Now, there’s still the matter of every other sequence pair. And of course, the distances between those are all dependent through the underlying phylogeny. But, let’s boldly ignore that and just smash them all together.9 Then we’ll follow up with a likelihood ratio test and hope for the best.10

Now, you may or may not be surprised to find out that this does not work very well. I tested it in a handful of simulations, and it does a great job rejecting the unpartitioned model when the truth is there are two partitions. But it also rejects the unpartitioned model most of the time when it’s the true model. As in, the false positive rate is something like 50%. I’m probably paying the price for treating the pairwise comparisons as independent.

But wait, there’s more

So now what? We know we have a dependence problem, and our first horrible idea didn’t work. We could give up, but that’s boring. We could try to find some correction to the degrees of freedom. But that sounds hard. So let’s try changing tack.

For each of our two subsets, $\boldsymbol{Y}_1$ and $\boldsymbol{Y}_2$, we can relatively easily estimate distances between all sequence pairs, $\hat{\boldsymbol{d}}^1$ and $\hat{\boldsymbol{d}}^2$. Since they depend on the tree and branch lengths, we might be interested in some measure of how different these two sets of branch lengths are, as a surrogate for the tree. Let’s take the absolute sum $D_{\text{obs}} = \sum_{i>j} \! \mid \! \hat{d}^1_{ij} - \hat{d}^2_{ij} \mid$. If we can figure out what the distribution of this quantity under the null model of only one subset, then we can test for whether there is a single subset or not.

There are a few difficulties with this null distribution. For one, won’t we have to condition on a phylogenetic model, which is exactly what we were trying to avoid? And, more importantly, won’t the math be hard? Thankfully, computational approaches come riding to our rescue like knights in slightly buggy armor.

Let’s do this as a permutation test. In general, permutation tests can allow us to test whether things come from the same distribution without making many assumptions about that distribution. If there is no distinction in the data-generating model producing $\boldsymbol{Y}_1$ and $\boldsymbol{Y}_2$, then it doesn’t matter how sites are assigned to subsets. So if we examine all possible assignments of sites to subsets (that match the original sizes of the real data) and look at the distribution this gives us on $D$, that tells use whether we can reject the unpartitioned model or not.11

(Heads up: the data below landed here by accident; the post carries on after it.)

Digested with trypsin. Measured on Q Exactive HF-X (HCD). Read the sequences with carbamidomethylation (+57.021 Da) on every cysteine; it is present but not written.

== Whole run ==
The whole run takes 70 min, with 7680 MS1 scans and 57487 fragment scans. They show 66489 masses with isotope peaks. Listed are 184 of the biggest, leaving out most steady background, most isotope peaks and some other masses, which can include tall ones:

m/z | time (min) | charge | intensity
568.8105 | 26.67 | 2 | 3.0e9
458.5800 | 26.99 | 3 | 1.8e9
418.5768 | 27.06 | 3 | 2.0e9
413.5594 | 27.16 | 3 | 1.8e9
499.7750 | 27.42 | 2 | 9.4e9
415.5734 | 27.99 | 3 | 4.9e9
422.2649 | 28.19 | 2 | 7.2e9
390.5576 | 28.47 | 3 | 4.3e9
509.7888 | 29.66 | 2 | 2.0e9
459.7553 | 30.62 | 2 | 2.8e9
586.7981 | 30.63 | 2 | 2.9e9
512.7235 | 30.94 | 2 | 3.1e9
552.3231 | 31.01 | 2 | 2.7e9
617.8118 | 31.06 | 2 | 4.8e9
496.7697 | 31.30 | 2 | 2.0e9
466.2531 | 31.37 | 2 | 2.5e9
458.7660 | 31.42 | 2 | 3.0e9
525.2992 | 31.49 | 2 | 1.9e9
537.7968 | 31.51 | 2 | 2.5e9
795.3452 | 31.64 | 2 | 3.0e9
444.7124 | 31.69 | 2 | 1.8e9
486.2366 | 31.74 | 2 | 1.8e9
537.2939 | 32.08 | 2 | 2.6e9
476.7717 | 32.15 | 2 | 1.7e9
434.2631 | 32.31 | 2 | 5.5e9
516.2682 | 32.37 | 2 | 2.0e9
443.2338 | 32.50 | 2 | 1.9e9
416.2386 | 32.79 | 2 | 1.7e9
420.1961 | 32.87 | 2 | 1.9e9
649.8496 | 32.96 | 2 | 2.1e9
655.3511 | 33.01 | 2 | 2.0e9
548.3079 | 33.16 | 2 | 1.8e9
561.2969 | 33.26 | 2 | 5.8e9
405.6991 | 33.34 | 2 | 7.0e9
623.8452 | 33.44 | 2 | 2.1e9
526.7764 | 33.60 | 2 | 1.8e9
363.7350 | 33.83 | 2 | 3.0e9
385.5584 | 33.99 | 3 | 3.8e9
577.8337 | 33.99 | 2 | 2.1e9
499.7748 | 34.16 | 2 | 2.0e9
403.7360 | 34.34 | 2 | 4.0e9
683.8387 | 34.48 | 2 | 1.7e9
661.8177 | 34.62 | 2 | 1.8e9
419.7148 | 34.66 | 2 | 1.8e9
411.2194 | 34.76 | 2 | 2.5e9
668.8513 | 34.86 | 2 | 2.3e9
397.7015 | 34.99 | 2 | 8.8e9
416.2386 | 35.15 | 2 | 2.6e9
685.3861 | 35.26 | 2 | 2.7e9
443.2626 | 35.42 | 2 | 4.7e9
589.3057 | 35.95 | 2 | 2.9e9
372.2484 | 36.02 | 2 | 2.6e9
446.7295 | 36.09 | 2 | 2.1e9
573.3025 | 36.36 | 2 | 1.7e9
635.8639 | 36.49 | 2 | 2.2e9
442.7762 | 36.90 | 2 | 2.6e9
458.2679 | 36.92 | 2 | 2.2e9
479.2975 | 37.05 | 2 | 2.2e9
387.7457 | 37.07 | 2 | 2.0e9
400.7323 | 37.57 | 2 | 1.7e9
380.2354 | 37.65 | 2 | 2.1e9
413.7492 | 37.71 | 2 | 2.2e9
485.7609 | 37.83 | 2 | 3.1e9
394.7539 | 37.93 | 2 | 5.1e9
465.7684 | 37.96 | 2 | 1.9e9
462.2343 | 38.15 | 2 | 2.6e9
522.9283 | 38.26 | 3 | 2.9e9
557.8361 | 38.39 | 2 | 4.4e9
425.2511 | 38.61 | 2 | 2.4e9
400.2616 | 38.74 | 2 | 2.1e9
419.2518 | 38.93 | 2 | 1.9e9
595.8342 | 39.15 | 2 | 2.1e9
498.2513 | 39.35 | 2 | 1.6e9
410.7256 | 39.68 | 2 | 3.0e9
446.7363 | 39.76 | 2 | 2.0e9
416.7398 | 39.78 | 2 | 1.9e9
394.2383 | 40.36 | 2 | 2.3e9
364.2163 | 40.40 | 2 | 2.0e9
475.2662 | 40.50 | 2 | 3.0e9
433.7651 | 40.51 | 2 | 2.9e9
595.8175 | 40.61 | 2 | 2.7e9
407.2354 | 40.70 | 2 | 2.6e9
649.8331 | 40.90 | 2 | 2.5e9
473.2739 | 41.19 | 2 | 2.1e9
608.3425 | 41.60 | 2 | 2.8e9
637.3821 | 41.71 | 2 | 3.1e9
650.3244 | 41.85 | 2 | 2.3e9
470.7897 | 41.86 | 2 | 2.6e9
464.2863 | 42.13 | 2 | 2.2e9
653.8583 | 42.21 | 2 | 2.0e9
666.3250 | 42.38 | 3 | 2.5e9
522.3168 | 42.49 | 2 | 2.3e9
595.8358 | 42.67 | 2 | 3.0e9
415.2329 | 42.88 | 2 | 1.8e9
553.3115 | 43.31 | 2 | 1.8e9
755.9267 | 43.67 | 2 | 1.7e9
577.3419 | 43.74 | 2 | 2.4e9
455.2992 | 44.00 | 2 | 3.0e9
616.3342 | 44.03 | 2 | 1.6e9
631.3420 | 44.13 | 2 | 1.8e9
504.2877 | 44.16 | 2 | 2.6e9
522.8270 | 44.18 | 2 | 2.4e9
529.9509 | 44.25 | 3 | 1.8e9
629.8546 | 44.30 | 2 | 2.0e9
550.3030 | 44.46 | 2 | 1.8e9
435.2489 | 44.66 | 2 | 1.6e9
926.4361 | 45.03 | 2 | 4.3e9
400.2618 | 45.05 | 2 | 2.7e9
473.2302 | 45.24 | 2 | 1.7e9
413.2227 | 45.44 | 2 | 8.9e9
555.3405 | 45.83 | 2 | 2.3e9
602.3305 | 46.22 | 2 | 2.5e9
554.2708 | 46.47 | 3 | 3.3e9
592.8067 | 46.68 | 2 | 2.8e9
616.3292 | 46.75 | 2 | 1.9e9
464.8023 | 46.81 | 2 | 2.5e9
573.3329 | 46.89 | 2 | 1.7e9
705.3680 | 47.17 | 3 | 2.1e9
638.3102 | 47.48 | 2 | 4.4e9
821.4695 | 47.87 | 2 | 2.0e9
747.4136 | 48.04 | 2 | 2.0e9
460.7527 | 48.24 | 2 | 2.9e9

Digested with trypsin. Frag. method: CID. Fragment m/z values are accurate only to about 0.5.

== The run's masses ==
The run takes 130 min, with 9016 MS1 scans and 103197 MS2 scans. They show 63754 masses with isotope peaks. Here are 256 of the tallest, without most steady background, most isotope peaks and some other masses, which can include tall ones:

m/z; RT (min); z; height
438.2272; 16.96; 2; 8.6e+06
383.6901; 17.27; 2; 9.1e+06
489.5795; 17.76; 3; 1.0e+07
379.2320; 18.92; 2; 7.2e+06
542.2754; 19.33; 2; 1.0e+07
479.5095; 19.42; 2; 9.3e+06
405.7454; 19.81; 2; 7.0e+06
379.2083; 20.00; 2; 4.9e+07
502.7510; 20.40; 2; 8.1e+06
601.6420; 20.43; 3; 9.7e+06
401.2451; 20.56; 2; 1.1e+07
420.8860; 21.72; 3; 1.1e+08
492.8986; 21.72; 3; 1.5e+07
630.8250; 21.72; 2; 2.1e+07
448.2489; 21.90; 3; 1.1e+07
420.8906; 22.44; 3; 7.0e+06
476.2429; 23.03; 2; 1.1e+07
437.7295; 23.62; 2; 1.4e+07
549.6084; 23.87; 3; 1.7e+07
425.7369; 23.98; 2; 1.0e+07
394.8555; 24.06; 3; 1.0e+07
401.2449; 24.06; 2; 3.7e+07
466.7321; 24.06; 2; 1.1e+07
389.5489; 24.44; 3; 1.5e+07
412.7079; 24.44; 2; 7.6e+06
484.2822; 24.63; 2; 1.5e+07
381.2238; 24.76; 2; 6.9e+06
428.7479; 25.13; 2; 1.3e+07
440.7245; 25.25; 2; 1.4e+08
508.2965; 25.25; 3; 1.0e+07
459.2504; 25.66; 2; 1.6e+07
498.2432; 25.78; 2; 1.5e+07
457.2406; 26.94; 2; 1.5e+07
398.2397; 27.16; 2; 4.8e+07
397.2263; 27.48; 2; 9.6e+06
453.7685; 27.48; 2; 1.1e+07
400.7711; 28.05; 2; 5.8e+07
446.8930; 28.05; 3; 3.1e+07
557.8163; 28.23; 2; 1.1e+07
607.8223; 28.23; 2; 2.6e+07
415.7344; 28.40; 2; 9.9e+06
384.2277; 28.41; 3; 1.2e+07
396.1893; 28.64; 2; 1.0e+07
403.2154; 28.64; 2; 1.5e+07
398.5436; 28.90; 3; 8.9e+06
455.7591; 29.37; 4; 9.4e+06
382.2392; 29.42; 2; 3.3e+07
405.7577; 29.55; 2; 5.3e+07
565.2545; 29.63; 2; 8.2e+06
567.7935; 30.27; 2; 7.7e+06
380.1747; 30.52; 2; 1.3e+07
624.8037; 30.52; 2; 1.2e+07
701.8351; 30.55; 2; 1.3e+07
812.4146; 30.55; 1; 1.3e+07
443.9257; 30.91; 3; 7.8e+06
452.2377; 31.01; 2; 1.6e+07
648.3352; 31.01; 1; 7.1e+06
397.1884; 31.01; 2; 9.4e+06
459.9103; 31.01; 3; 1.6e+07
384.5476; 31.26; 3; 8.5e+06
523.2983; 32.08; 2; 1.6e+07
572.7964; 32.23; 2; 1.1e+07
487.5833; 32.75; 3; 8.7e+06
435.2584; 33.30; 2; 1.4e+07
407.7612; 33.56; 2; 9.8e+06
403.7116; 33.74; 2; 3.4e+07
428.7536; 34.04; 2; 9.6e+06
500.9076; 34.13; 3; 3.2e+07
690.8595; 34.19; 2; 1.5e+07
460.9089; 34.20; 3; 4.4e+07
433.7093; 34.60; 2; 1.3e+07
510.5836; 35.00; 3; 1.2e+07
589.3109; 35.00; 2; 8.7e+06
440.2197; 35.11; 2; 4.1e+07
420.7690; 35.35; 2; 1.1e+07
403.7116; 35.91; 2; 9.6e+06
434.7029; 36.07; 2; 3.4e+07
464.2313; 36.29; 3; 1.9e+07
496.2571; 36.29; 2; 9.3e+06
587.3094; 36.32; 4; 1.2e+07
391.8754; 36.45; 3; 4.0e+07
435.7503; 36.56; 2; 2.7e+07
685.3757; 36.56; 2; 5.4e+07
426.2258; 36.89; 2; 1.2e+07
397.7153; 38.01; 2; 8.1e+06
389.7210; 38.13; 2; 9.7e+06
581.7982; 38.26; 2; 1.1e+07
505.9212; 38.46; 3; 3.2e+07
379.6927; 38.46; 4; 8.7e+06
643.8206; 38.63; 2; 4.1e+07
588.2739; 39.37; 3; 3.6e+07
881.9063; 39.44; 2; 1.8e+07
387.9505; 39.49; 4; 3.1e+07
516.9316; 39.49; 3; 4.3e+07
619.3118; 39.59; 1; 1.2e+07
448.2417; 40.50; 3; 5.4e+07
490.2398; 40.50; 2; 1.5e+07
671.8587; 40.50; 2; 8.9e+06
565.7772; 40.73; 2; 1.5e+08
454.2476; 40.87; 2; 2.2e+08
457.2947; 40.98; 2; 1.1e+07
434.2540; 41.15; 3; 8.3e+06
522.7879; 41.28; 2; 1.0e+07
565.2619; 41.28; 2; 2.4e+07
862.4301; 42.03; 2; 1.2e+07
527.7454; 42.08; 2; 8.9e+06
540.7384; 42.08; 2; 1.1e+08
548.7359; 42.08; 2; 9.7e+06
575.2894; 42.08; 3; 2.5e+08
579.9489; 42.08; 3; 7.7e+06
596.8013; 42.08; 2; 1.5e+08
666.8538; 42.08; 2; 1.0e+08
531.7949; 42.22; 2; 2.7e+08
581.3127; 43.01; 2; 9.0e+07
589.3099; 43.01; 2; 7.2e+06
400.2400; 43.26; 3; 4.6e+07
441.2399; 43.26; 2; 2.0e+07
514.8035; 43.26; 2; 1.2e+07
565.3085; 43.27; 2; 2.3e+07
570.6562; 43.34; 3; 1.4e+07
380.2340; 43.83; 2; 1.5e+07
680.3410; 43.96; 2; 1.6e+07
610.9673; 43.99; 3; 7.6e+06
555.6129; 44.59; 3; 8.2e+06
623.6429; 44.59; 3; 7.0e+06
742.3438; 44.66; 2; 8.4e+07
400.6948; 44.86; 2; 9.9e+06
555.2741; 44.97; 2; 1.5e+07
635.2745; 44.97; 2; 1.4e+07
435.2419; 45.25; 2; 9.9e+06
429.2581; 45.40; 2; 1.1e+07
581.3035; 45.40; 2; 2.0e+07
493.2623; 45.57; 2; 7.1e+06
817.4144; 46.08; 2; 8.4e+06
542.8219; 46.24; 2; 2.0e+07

This approach shockingly well. I tried testing it on four little simulated scenarios: same everything, different branch lengths, different trees (and branch lengths), and different models (same tree and branch lengths). At $\alpha = 0.05$, we get a 0% false positive rate when the null is true and the tree, branch lengths, and substitution model are the same. When the truth is that the trees and/or branch lengths are different, but the substitution model is the same, we have a power of over 90%! Interestingly, when I simulated different substitution models on the same tree (with the same branch lengths), it always failed to reject. This could be due to my choice of the logDet distance12, which is somewhat agnostic to the substitution process. In a sense this is nice, because it suggests the approach isn’t sensitive to the substitution model. If this pattern bears out, it means we could perhaps apply techniques like this where we care about the tree but not the substitution model, like recombination detection.